Questions linger on Hall of Fame bat's authenticity
Among the thousands of items displayed in the National Baseball Hall of Fame and Museum in Cooperstown, N.Y., is the bat Roberto Clemente used for his 3,000th hit.
Or is it?
“It's definitely not the bat,” said Duane Rieder, founder and executive director of the Roberto Clemente Museum in Lawrenceville.
Rieder contends the Louisville Slugger on exhibit in the hall — given by Clemente to then-Pirates public relations director Bill Guilfoile to send to Cooperstown — looks much newer than the bat in a vivid 8-millimeter film of the historic hit.
“It's almost brand new,” Rieder said of the bat in the hall, adding that the bat in the film shows the cleat marks Clemente dented bats with, plus lots of pine tar and signs of general use.
John Odell, the hall's curator of history and research, cited a 1996 memo by Guilfoile attesting to the bat's authenticity.
“But if something were to turn up that proved beyond reasonable doubt that this is not the bat, we would address it at that point,” he said.
Guilfoile eventually became vice president of the Hall of Fame. His son, Kevin, recently wrote a book, “A Drive into the Gap,” which, among other things, delves into the mystery of the bat.
Kevin Guilfoile grew up in Cooperstown and frequently viewed the Clemente bat. After seeing the movie, he said, he began to have doubts.
“It's certainly possible the Hall of Fame has the right bat but it's also possible they don't,” he said.
Adding to the intrigue are claims by then-Pirates trainer Tony Bartirome and Les Banos, the former team photographer, that they each got the special bat. According to several accounts, Bartirome altered an Adirondack bat that he said Clemente used to get the hit. He later gave it to Pirates President Joe L. Brown, who in turn gave it to Bill Guilfoile, who gave it to Kevin.
The film shows without question that Clemente used a Louisville Slugger.
As for the bat in the Clemente Museum, Rieder said the wood grain “doesn't match up” with the bat that got the hit.
Rieder said he believes the real bat ended up with a woman who was a close friend of the Clemente family.
Bob Cohn is a staff writer for Trib Total Media. He can be reached at firstname.lastname@example.org or 412-320-7810.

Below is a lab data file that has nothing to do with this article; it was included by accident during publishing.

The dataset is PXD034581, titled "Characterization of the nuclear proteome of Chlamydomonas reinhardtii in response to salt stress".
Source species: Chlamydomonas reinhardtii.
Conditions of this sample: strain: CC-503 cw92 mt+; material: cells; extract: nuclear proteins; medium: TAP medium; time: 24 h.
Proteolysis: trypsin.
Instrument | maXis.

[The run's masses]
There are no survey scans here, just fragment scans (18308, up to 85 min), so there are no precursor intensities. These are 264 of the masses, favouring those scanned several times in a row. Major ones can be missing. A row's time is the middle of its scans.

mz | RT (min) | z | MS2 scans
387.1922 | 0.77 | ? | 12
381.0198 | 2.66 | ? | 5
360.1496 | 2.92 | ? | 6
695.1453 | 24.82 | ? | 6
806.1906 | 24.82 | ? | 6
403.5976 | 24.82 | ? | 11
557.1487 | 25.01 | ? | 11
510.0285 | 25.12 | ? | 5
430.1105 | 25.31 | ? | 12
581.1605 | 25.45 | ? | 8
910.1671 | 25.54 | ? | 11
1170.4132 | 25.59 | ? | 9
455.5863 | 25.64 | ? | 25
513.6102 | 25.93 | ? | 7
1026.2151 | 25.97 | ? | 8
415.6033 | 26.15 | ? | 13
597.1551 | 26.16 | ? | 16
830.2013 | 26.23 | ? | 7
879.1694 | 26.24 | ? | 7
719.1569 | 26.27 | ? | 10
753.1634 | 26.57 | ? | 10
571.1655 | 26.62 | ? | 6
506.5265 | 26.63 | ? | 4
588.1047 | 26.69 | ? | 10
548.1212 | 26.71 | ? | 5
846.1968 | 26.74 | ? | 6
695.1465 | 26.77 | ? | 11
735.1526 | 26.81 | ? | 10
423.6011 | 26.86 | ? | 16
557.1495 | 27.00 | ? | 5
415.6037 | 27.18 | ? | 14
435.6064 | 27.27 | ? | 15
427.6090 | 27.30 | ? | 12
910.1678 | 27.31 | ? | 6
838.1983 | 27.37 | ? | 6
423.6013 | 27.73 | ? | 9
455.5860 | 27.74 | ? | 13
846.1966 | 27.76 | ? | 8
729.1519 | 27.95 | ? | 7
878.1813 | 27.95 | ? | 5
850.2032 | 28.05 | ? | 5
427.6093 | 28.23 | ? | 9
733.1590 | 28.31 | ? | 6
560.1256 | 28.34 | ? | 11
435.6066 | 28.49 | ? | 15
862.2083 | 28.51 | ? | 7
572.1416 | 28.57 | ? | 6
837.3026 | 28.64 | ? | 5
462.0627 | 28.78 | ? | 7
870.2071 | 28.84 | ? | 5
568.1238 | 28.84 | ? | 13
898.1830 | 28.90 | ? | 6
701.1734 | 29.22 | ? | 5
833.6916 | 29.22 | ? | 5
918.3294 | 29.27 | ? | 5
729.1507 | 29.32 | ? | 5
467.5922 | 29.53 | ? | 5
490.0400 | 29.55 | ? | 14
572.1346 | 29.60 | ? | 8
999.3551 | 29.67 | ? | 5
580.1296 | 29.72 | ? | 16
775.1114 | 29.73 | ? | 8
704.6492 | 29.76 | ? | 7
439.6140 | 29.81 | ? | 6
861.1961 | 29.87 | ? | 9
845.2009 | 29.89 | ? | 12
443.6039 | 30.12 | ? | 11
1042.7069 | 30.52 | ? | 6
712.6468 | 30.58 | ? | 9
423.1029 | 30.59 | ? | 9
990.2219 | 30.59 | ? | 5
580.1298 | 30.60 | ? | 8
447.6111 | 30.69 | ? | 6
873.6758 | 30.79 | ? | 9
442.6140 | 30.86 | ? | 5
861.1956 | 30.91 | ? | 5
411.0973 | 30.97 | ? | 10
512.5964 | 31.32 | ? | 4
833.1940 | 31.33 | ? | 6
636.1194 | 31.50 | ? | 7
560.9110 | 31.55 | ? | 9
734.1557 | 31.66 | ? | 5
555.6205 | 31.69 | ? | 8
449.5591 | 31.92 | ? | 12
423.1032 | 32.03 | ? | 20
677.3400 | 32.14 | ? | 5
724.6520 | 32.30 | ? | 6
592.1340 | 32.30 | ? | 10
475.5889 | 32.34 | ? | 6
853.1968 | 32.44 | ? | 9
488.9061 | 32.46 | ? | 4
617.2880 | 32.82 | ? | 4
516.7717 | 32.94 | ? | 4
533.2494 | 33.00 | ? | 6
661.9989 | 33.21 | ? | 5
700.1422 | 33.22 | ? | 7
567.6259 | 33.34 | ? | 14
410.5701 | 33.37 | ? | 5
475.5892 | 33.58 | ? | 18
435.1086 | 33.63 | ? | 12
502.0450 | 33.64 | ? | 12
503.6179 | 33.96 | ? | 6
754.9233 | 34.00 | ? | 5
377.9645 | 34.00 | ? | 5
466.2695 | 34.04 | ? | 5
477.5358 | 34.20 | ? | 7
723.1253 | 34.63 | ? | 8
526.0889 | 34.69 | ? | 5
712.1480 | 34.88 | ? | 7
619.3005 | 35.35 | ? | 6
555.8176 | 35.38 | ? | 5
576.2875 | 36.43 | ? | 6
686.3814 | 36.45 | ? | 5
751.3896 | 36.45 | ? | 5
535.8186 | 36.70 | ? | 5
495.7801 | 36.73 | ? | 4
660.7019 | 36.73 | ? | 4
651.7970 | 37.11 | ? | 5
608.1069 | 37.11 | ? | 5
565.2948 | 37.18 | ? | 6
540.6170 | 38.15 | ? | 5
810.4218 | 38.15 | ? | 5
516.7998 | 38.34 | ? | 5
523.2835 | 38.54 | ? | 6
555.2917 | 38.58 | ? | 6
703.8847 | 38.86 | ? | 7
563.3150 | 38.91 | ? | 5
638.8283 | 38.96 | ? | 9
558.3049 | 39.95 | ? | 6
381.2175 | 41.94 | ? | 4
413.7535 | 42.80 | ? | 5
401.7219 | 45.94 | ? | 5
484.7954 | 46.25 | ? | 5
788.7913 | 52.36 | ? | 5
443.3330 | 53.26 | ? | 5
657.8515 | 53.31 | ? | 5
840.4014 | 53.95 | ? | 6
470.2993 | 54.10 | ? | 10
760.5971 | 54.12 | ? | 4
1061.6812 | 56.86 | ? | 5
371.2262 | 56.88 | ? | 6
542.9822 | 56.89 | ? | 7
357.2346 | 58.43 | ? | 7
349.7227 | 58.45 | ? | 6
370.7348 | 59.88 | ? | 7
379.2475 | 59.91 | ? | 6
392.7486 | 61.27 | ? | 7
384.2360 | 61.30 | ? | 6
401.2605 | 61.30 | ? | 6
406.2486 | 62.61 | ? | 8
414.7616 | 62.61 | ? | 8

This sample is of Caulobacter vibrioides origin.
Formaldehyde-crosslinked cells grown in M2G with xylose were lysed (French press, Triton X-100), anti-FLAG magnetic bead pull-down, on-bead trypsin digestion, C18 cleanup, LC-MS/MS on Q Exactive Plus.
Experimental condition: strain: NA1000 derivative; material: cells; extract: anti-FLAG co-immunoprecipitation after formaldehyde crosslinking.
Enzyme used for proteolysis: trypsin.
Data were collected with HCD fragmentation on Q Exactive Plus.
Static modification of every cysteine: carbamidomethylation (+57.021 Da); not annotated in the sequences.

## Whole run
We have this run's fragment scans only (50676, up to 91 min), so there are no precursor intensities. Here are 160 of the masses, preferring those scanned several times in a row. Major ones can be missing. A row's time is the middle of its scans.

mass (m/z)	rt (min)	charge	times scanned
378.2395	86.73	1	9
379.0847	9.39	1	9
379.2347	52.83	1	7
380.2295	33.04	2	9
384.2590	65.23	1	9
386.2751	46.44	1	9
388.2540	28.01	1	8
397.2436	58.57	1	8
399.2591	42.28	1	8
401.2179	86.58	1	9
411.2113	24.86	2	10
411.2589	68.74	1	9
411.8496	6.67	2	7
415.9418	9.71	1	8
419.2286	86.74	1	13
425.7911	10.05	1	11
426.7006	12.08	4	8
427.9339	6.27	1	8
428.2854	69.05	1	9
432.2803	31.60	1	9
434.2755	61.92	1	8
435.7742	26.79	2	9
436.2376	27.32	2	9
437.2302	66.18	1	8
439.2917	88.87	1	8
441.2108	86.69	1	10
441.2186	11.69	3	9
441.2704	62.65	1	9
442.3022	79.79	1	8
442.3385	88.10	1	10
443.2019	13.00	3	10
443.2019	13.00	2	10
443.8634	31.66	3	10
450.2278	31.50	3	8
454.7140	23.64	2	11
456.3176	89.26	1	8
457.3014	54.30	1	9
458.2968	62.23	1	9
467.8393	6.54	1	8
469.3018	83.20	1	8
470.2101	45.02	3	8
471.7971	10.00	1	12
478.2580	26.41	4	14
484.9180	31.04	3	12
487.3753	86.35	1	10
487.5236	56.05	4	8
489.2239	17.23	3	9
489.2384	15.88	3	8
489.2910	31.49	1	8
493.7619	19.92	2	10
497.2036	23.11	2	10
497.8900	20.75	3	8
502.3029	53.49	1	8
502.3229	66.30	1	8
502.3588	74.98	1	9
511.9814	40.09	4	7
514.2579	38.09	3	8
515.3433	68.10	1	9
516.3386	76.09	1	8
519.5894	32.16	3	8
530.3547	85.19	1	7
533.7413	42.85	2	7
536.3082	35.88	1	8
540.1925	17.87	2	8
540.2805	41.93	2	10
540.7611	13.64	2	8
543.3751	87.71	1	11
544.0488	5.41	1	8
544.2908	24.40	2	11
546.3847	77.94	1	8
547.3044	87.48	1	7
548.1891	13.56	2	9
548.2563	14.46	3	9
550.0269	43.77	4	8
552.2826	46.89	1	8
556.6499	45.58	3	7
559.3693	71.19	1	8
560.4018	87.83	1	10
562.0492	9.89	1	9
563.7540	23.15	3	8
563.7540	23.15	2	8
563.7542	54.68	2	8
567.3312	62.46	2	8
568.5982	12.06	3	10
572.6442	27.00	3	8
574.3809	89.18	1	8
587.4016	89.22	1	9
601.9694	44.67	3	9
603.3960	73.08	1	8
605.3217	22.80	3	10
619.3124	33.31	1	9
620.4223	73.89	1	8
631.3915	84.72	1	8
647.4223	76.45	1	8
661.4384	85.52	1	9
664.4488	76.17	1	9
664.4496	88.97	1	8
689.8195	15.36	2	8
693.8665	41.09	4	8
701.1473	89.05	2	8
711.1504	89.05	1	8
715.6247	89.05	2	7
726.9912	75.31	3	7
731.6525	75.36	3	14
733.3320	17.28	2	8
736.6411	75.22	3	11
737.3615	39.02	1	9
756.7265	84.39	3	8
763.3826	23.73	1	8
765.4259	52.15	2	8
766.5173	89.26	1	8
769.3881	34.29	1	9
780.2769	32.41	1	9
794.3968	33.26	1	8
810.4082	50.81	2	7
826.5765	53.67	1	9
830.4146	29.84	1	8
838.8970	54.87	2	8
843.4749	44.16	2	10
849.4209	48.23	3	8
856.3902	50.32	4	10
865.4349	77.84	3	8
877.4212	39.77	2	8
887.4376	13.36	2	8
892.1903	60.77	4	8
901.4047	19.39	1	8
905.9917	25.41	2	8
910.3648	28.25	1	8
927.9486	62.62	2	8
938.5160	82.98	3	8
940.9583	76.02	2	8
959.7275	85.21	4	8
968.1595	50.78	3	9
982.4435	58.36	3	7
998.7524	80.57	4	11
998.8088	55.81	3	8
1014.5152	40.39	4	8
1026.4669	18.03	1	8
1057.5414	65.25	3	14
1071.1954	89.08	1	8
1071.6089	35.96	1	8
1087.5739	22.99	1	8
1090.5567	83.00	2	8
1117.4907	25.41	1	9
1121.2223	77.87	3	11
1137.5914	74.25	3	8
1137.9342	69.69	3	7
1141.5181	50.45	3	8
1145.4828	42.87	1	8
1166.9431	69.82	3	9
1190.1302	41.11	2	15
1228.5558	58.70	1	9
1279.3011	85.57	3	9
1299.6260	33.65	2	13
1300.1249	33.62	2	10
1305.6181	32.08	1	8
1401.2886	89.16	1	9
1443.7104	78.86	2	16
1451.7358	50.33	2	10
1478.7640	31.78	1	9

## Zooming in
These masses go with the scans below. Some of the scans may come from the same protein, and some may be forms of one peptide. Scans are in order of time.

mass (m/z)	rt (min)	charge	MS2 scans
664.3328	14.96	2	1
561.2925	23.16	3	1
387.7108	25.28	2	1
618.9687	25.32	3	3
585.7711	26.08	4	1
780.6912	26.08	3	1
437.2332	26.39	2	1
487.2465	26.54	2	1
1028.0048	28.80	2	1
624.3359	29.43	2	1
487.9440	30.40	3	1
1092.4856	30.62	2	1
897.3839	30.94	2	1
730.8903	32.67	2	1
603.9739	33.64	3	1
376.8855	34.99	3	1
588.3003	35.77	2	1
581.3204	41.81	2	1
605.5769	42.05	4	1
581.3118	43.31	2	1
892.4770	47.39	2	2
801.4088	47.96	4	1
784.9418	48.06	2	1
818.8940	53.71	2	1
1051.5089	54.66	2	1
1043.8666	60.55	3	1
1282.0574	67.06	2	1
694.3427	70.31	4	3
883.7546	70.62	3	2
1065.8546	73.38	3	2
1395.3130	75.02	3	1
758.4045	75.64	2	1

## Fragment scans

Show commenting policy
TribLive commenting policy
You are solely responsible for your comments and by using TribLive.com you agree to our Terms of Service.
We moderate comments. Our goal is to provide substantive commentary for a general readership. By screening submissions, we provide a space where readers can share intelligent and informed commentary that enhances the quality of our news and information.
While most comments will be posted if they are on-topic and not abusive, moderating decisions are subjective. We will make them as carefully and consistently as we can. Because of the volume of reader comments, we cannot review individual moderation decisions with readers.
We value thoughtful comments representing a range of views that make their point quickly and politely. We make an effort to protect discussions from repeated comments either by the same reader or different readers.
We follow the same standards for taste as the daily newspaper. A few things we won't tolerate: personal attacks, obscenity, vulgarity, profanity (including expletives and letters followed by dashes), commercial promotion, impersonations, incoherence, proselytizing and SHOUTING. Don't include URLs to Web sites.
We do not edit comments. They are either approved or deleted. We reserve the right to edit a comment that is quoted or excerpted in an article. In this case, we may fix spelling and punctuation.
We welcome strong opinions and criticism of our work, but we don't want comments to become bogged down with discussions of our policies and we will moderate accordingly.
We appreciate it when readers and people quoted in articles or blog posts point out errors of fact or emphasis and will investigate all assertions. But these suggestions should be sent via e-mail. To avoid distracting other readers, we won't publish comments that suggest a correction. Instead, corrections will be made in a blog post or in an article.
- Burnett’s stellar start paves way for Pirates’ victory over Diamondbacks
- Biertempfel: Observations from a day at the ballpark
- Sawchik: Young Cubs could threaten for foreseeable future
- Pirates’ Cole reinforces status as emerging ace
- Pirates notebook: Miffed Melancon finds success, will stick with his routine
- Gameday: Pirates at Diamondbacks, April 26, 2015
- Bradenton outfielder Barnes burdened by his body
- Cole shuts down Diamondbacks as Pirates open road trip with victory
- Pirates look to continue success in cross-country trips